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  • Pastor Nancy Switzler

Shameless Post 3

I'm back to the book I've been sharing with you, “Shameless,” by Nadia Bolz-Weber. I am reflecting on one chapter from the section titled, “Creation II: They Belonged to Each Other.” This section starts with some commentary about the Nashville Statement. Did you ever hear about it?


According to Wikipedia:

The Nashville statement is an evangelical Christian statement of faith relating to human sexuality and gender roles authored by the Council on Biblical Manhood and Womanhood (CBMW) in Nashville TN in 2017.


According to this statement there would be no place for me as a pastor because that is not a proper gender role for a woman. I find it sad (and frustrating) that it seemed to be very necessary to publish something negative about women, lesbians, gays, transsexuals, bisexuals, and everyone else who does not conform to their rigid rules for navigating the world.


In the chapter, “Holy Resistance,” pastor Nadia talks about how when that statement came out she and some members of her church met in a coffee shop and re-wrote much of that statement to be a better reflection of the God we know.


What I want to highlight are some important words that she shared in her sermon following that week. First, “you are not an issue.”


We all need to hear that- “You are not an issue.”

And not only that, “You are not a mistake. You are not anything but what your God has created you to be.”


We have all encountered people who were made to believe that they were an issue or that they were a mistake or that their life was a mistake. Maybe you were the recipient of these messages.


I want to also say that you are not an issue…no matter what may be happening in your life. You might have some issues…as we all do! But you are worthy and loved by God just as you are.

I'm happy to be in a church body that mostly affirms and I say mostly because within our churches we all have our areas of struggle. I think it's important that we learn to create space for people to grow and to understand themselves because if we don't have space to explore and understand our own thinking then we can lock ourselves into views that maybe we don't even want to hold any longer.


I'll share a story about when Our Redeemer was studying to become a Reconciling in Christ (RIC) congregation. Prior to my arrival at Our Redeemer, they had a big split within the church over a gay wedding. There were lots of bruised feelings. People on both sides of the issue left. Some who stayed were hurt and some who left were hurt (especially the couple who were married) and I tried my best to minister to all of them.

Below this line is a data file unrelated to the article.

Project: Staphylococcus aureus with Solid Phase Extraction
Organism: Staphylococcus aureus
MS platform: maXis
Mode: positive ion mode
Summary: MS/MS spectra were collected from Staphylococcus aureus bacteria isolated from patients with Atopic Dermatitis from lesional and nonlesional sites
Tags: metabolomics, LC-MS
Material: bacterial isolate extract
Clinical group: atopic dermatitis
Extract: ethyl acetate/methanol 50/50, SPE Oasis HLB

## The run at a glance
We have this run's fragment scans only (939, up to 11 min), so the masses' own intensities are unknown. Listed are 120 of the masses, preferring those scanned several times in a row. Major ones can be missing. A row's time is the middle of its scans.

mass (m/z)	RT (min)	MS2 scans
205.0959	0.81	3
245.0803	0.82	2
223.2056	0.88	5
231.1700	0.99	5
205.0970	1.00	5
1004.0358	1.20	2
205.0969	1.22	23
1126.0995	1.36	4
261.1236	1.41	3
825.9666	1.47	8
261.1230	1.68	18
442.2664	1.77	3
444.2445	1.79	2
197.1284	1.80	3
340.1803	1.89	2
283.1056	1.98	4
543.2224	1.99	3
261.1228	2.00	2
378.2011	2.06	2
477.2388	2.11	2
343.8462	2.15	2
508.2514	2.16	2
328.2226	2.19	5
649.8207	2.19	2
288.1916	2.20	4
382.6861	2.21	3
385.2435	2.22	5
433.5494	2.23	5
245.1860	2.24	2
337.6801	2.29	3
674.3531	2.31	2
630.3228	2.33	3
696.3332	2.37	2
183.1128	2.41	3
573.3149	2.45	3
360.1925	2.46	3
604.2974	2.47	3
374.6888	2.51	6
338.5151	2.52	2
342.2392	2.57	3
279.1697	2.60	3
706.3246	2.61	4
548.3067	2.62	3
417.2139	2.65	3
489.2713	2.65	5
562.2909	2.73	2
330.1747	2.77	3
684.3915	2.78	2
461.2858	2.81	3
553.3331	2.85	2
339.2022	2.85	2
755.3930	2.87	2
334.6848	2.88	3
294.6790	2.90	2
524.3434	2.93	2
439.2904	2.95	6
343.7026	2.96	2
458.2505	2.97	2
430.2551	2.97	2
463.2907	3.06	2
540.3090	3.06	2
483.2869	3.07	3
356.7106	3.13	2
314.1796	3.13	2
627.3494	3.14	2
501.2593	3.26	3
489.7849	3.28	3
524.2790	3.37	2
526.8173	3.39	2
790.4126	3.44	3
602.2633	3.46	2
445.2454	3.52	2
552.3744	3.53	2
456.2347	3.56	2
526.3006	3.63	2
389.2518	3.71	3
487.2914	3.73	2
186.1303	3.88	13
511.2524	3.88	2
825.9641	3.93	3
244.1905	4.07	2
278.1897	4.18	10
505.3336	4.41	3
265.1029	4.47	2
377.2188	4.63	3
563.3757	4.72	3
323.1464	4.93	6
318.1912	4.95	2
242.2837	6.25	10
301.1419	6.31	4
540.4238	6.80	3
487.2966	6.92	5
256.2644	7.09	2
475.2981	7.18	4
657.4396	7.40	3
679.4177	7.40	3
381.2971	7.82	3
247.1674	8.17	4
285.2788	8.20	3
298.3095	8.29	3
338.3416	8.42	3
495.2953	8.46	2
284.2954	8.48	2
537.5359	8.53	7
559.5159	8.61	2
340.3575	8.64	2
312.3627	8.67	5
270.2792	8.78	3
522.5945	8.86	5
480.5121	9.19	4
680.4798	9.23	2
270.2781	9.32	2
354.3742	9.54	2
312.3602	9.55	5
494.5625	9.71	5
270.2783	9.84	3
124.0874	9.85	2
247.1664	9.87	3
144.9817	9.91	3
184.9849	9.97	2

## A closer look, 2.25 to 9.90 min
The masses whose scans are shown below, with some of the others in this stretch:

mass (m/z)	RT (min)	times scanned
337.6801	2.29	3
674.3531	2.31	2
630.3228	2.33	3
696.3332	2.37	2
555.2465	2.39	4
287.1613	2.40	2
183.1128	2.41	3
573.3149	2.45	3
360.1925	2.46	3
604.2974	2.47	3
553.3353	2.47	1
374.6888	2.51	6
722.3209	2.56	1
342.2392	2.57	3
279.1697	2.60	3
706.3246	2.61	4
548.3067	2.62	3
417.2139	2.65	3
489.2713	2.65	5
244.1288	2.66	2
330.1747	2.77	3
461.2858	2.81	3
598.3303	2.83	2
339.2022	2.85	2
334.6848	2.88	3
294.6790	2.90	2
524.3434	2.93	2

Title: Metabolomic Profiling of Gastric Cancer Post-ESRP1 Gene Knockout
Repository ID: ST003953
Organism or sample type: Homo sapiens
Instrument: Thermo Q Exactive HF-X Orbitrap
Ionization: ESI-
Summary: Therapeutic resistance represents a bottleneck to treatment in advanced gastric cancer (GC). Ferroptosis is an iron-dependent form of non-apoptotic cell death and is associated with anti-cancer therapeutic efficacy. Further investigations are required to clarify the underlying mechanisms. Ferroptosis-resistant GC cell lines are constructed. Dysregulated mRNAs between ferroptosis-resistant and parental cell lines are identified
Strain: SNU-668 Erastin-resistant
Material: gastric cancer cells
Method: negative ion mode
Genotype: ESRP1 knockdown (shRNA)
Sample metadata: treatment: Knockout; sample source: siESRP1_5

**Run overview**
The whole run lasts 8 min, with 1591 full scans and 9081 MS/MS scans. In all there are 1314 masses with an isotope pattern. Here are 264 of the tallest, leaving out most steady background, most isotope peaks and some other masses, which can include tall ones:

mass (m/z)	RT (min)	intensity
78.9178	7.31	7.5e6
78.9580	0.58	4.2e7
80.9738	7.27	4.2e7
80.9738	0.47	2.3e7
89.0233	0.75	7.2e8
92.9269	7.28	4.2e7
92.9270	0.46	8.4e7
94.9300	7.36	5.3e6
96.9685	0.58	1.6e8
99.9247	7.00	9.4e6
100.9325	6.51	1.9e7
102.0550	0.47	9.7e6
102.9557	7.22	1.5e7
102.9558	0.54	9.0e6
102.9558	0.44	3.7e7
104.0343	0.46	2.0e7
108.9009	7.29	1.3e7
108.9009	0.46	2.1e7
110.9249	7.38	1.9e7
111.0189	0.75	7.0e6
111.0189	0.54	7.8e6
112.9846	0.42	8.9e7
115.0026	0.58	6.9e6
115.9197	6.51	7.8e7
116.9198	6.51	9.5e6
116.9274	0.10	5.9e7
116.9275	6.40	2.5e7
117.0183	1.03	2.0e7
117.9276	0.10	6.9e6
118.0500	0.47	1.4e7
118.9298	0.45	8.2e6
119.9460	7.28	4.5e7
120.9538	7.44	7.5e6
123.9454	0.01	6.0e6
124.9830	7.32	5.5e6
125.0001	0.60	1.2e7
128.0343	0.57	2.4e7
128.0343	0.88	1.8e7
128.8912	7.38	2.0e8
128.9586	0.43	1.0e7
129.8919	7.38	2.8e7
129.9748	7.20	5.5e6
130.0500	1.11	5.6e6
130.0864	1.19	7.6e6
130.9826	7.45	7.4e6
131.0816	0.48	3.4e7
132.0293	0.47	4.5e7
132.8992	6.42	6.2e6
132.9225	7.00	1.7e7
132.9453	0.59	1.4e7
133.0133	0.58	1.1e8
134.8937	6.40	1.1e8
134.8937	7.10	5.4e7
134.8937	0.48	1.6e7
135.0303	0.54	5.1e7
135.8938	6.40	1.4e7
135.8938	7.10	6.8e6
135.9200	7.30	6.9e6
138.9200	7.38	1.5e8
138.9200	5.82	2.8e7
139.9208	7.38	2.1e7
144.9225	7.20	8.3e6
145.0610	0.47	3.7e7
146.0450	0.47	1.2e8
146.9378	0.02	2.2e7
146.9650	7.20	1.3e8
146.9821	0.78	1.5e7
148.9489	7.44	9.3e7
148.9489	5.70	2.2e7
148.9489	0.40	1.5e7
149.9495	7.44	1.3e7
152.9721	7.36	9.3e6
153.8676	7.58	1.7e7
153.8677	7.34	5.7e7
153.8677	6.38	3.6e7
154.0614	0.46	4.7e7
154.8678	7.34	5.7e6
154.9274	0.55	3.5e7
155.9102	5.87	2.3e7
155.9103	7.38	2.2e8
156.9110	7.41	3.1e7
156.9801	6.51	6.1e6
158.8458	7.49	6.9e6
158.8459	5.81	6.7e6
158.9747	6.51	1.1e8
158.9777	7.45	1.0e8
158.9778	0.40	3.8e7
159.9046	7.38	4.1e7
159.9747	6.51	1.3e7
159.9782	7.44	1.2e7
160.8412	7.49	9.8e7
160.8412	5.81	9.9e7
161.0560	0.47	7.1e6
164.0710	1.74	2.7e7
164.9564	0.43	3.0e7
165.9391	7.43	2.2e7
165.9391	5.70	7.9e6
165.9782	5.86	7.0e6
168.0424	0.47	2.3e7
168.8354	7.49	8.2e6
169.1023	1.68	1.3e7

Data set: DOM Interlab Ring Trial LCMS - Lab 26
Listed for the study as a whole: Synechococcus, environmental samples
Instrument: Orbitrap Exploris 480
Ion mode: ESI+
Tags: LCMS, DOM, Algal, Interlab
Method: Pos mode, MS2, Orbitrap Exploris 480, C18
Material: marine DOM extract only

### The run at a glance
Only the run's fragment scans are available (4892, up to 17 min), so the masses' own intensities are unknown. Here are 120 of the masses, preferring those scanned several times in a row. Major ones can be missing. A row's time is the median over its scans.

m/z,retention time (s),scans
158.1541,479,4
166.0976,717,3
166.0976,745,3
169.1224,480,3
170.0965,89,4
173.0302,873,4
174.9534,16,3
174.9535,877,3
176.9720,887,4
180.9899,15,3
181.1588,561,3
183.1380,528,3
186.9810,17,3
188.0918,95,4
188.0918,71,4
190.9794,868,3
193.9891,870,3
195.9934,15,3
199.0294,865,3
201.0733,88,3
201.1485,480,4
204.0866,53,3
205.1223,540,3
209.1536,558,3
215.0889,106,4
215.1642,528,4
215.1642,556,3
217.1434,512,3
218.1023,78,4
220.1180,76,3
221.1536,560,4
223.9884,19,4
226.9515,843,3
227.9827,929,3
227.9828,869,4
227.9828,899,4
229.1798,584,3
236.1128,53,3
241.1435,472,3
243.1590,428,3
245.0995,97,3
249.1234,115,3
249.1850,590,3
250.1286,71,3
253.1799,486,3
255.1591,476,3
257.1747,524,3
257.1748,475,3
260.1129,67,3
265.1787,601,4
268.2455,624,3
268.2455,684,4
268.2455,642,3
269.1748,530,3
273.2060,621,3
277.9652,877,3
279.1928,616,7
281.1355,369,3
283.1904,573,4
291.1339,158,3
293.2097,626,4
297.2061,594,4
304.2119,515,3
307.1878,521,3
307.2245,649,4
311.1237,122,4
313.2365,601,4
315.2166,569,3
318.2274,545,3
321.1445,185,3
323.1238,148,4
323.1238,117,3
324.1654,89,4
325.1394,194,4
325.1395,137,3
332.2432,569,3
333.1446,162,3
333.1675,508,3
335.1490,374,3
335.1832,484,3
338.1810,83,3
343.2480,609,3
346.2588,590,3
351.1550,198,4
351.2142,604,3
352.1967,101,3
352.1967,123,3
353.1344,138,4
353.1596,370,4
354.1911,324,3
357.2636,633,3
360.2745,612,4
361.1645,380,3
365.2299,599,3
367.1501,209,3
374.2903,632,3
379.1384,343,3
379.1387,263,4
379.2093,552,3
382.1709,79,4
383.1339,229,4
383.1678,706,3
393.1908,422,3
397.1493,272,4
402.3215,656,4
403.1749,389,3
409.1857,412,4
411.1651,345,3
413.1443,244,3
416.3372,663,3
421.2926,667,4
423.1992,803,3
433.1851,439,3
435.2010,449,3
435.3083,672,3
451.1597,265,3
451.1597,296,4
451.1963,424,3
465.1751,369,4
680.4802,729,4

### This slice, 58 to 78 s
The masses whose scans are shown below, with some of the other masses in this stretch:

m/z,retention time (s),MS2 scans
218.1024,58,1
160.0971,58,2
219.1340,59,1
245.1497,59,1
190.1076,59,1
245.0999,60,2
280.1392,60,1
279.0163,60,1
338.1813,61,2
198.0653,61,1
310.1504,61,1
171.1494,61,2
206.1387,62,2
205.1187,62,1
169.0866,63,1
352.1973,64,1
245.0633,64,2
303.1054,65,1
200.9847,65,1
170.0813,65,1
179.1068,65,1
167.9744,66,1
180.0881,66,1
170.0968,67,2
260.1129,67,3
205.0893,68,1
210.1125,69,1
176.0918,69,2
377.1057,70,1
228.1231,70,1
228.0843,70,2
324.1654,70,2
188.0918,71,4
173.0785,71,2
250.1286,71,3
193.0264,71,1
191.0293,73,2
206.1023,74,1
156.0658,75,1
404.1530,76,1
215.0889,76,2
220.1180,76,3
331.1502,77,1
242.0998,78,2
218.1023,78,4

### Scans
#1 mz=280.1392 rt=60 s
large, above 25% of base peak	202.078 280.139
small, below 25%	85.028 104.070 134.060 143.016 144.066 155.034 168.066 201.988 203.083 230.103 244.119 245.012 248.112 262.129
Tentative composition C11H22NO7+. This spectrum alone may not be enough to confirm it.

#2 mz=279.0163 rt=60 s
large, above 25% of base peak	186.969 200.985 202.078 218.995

Sometime after I got there, I received a letter inviting us to consider becoming an RIC congregation. I was not initially sure what to do (knowing the history). But I took the took the letter to the church council and I mentioned that we should seriously consider this.


And we did. We studied. We had good conversations. We had difficult conversations. We had some people who were not really happy about it. I remember one member saying, “Pastor why can't we just say all are welcome?” In response to that, I invited the congregation to share who might hear those words “all are welcome” and say “but they don't mean me.” The congregation came up with a great list and we had a really good discussion.


I remember one morning, standing in the office with a really conservative member of the congregation. She was a very nice woman and very conservative, especially in matters regarding sexuality. She said what many people have always heard (or say), “I don't want to know about what they do in their bedroom.” I responded, “Wow! I certainly hope you don't think about what I do in my bedroom.” I went on to say that it's not just about sex, but it is about relationship, about who you spend your time, your life with. A light bulb went off for her.


When we finally had our congregational meeting to vote to be a Reconciling in Christ congregation, I wanted it to be a voice vote because that's how all of the congregation’s meetings were done. The vote was loudly supportive, but it was not unanimous. Two older women shouted “no” very loudly then got up walked out. They were back the following Sunday as if nothing ever happened.


Later, when one of our church members who was gay invited his significant other to the congregation, that conservative woman that I had had the conversation with went up to them and asked, “Aren't you going to introduce me? Anybody you care about, we care about.”


She was so happy when she told me that story. I was happy to hear it. It’s an example of a change of attitude when we give some space while also having the hard conversations.


I'm thankful that ALC is such an open and welcoming congregation. My hope and prayer is that this wonderful congregation can find even more ways to let people who are hurting know that they can find and experience acceptance at ALC.


Peace in Christ,

Pastor Nancy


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